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Mobilicity launches service in Toronto: all plans unlimited, no contracts to speak of


My, talk about a breath of fresh air. Canadian wireless subscribers have long since dealt with inhumane three-year contracts on mainstays like Rogers and Bell, signing over their cellular soul on a whim in order to get a marginally subsidized phone and a guaranteed bill for 36 months. We’ve heard for awhile now that Mobilicity was jonesing to change things up in the Great White North, and change it has. Shortly after receiving an all-important green light from the CRTC, the company has gone live with mobile service in Toronto, with a number of other large Canadian cities to follow in the months ahead. What’s most unique about the service, however, is that every single plan it sells is unlimited in nature, and there’s nary a contract to be found — you simply pick the phone you want, the plan you want, and then you pay upfront. It’s most akin to the various prepaid options here in the States (Virgin Mobile, Boost Mobile, etc.), but still — it’s a lovely alternative to have if you’re a Canuck. Unlimited calling and texting can be had for just $35 per month, while $65 per month nets you unlimited everything (including global texting, US long distance calling and data usage). The phone selection ain’t half bad either, with the only major “gotcha” being that extra roaming fees can apply if you use your mobile outside of metro Toronto (or in the future, away from the carrier’s specific coverage cities). Hit up the source link to get the facts straight from the horse’s moose’s mouth.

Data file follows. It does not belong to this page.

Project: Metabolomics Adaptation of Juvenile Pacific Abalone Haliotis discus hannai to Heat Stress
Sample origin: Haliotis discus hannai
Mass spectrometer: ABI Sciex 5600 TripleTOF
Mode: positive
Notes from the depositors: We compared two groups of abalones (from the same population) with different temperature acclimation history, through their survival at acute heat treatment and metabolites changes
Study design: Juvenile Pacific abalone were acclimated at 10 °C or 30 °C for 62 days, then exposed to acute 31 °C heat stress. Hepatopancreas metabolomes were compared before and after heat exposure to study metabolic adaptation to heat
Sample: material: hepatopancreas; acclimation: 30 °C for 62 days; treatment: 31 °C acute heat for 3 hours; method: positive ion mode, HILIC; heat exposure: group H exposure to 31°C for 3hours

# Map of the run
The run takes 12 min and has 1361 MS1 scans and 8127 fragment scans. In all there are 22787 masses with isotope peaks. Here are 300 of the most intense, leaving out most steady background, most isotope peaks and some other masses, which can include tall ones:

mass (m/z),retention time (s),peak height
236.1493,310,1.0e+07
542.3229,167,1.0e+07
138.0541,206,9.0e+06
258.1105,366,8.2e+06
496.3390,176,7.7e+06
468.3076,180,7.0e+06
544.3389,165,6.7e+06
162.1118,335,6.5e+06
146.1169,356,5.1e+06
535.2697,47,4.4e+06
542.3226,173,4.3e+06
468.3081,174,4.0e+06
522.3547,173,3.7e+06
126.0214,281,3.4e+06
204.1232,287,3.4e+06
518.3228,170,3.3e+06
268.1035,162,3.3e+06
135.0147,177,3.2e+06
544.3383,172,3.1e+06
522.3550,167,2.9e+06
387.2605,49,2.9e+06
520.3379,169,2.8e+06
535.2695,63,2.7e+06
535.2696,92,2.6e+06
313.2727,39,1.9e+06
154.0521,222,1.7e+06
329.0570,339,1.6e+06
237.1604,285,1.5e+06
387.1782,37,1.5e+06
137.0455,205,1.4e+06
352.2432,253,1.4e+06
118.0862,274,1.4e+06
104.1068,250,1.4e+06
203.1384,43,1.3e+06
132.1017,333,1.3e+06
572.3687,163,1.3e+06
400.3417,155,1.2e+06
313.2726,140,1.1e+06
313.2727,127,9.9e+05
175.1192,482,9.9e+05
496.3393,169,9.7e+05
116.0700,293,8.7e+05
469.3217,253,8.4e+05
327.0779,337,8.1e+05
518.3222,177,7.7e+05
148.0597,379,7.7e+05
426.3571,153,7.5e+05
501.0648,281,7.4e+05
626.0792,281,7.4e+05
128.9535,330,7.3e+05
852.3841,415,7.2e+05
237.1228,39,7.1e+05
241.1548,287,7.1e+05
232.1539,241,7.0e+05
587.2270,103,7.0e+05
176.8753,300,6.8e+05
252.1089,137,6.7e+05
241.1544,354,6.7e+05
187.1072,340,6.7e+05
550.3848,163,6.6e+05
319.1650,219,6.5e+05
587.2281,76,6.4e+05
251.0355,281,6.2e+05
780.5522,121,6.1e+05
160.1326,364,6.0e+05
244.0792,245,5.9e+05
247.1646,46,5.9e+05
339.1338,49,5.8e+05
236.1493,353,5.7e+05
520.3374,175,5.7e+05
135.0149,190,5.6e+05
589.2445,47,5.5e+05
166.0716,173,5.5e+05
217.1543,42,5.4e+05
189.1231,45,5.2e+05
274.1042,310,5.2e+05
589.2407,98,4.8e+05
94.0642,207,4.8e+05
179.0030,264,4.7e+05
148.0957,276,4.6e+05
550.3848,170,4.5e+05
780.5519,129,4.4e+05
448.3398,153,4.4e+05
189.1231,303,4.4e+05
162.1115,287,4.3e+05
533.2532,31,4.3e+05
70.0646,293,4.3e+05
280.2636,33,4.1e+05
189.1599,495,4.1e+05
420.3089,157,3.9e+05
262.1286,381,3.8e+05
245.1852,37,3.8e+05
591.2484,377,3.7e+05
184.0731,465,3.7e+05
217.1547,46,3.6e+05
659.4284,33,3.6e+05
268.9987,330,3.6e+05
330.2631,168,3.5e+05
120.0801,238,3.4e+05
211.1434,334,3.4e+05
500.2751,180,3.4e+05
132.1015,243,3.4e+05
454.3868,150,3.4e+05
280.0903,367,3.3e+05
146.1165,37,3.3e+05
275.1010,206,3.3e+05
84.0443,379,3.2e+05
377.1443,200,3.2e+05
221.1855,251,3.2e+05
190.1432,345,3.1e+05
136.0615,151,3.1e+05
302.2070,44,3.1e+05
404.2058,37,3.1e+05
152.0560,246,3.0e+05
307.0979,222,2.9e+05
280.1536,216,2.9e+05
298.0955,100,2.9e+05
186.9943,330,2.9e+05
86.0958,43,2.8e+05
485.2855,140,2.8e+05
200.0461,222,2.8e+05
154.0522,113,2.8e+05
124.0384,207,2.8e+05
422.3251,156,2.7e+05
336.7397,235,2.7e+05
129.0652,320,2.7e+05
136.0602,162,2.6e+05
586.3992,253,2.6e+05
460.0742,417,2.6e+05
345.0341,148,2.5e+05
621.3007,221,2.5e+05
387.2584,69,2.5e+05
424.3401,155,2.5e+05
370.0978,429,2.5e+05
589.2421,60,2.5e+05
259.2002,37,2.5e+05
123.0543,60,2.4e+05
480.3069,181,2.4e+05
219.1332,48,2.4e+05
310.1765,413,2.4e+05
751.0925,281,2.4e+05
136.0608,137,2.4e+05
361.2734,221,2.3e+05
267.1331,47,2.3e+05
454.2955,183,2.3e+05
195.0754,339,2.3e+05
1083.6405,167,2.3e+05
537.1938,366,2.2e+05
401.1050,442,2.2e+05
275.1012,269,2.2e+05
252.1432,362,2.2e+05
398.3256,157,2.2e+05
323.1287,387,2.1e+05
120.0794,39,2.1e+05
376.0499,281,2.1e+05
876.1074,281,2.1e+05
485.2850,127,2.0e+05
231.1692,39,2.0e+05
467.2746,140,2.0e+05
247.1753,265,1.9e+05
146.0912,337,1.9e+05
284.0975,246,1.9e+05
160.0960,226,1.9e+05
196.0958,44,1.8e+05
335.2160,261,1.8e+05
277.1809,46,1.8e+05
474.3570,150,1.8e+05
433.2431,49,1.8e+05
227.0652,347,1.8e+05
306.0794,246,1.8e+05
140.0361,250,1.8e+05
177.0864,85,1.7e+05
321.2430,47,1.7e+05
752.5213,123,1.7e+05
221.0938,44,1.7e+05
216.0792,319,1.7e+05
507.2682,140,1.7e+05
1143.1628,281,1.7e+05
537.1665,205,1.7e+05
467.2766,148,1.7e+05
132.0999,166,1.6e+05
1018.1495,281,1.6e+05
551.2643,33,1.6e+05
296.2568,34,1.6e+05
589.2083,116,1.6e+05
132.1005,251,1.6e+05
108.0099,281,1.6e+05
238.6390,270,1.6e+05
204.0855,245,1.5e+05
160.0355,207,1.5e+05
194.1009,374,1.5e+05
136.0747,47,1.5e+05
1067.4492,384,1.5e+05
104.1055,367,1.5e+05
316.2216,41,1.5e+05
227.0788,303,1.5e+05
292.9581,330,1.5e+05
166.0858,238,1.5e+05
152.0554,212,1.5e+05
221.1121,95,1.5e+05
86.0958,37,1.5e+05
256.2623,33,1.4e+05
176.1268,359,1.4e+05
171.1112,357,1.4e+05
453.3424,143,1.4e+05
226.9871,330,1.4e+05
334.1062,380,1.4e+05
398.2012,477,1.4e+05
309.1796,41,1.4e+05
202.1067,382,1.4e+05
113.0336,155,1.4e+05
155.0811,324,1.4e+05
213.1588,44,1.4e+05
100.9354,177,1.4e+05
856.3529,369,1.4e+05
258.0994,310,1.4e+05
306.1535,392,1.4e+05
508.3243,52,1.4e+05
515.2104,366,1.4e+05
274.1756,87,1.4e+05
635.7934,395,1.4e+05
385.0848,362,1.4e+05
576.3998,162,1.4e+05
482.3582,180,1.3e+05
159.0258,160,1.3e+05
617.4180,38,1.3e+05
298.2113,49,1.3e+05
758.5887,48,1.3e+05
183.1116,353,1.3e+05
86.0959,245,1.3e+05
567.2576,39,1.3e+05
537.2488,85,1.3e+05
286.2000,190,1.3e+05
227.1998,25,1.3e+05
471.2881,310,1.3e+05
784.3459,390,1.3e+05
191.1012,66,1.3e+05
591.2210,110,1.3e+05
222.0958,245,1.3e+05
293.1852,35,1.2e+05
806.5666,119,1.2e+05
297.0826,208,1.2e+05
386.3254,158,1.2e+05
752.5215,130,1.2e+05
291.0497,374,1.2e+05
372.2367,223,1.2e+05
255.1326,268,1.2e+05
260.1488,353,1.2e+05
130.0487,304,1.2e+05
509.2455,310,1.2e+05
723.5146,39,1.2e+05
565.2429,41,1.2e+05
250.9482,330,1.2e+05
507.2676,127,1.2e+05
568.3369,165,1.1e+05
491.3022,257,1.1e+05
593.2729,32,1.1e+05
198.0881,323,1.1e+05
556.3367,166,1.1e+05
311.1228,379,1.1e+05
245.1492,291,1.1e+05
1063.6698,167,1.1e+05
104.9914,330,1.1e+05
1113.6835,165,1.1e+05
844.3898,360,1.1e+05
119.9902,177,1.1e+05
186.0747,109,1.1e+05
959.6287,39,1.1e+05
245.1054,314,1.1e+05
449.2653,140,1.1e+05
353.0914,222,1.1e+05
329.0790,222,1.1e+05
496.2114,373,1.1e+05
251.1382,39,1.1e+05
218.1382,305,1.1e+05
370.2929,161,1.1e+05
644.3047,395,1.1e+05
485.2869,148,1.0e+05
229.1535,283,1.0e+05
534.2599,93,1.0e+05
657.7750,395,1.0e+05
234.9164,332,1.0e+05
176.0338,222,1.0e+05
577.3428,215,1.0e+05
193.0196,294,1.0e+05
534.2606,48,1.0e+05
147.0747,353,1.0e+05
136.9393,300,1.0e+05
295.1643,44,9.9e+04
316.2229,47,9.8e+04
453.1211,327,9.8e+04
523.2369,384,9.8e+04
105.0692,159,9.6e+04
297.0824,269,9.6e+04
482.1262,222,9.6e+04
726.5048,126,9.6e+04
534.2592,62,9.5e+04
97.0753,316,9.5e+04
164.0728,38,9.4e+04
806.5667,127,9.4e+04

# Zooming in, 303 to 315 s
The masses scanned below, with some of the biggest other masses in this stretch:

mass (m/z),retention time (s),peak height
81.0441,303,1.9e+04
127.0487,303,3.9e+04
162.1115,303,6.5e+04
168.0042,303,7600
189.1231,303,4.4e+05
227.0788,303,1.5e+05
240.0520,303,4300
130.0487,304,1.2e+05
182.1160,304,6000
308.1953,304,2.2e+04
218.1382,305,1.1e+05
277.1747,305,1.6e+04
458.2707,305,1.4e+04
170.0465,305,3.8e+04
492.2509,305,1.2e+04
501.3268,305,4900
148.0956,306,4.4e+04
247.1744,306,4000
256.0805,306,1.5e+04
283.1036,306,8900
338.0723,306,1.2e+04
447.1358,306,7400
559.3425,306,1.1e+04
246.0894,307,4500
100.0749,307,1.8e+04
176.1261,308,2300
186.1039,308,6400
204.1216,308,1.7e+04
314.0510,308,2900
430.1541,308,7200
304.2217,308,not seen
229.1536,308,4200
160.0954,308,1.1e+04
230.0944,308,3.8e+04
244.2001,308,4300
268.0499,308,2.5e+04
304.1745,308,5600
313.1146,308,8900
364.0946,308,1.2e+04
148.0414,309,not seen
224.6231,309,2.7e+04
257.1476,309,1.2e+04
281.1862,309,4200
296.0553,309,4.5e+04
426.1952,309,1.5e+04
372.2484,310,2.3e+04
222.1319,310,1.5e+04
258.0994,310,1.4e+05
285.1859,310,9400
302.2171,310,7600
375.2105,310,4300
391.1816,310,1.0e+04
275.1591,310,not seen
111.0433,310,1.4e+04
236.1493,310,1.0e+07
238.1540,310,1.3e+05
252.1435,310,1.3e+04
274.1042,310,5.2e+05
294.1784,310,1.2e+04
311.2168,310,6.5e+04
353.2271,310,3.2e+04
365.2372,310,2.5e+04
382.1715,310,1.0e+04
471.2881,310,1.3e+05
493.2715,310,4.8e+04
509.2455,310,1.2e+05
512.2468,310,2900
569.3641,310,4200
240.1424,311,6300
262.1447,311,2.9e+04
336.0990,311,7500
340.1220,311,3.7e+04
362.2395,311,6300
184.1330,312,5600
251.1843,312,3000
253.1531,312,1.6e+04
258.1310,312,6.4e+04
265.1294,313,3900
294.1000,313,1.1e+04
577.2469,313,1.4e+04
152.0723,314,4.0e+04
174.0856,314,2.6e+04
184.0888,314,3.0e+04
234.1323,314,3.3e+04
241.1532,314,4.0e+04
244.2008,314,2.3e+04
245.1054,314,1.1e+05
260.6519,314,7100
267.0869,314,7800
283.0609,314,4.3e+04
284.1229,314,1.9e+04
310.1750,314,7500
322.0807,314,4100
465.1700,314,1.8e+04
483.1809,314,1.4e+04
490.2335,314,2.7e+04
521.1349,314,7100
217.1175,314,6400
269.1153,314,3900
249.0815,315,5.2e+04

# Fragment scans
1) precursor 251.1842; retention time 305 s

Source: Engadget

The Incumbent’s Curse: HP

Last week’s acquisition of Palm by HP makes a clear statement: HP recognizes we are at the beginning of the end of the classical PC era — and we’re witnessing the birth of a new generation, really personal computers, currently called smartphones (and tablets).
HP doesn’t want to be left behind, as it has been with its iPaq line of Windows Mobile devices, nor does it want to join the race to the bottom, again, to make profit-challenged Windows Phone 7 or Android clones.
This brings to mind an almost forgotten episode in HP’s past, one exemplary turn of events to keep in mind when looking at companies who dominate a market — for a while.

Full Story: Here

Facebook users quit over privacy

Looking back, warnings of Yvonne Scott’s intentions were written all over her Facebook wall: the hopelessness, the change in habits, the threats to end it all. But it was nonetheless shocking to friends and family this week when she posted a note of final farewell and committed social suicide.
Scott’s Facebook profile is no longer with us.
The Edmonton woman, who likens killing her account to “escaping a cult,” is in the vanguard of a growing movement to cut ties with the social networking site over its controversial privacy-policy amendments.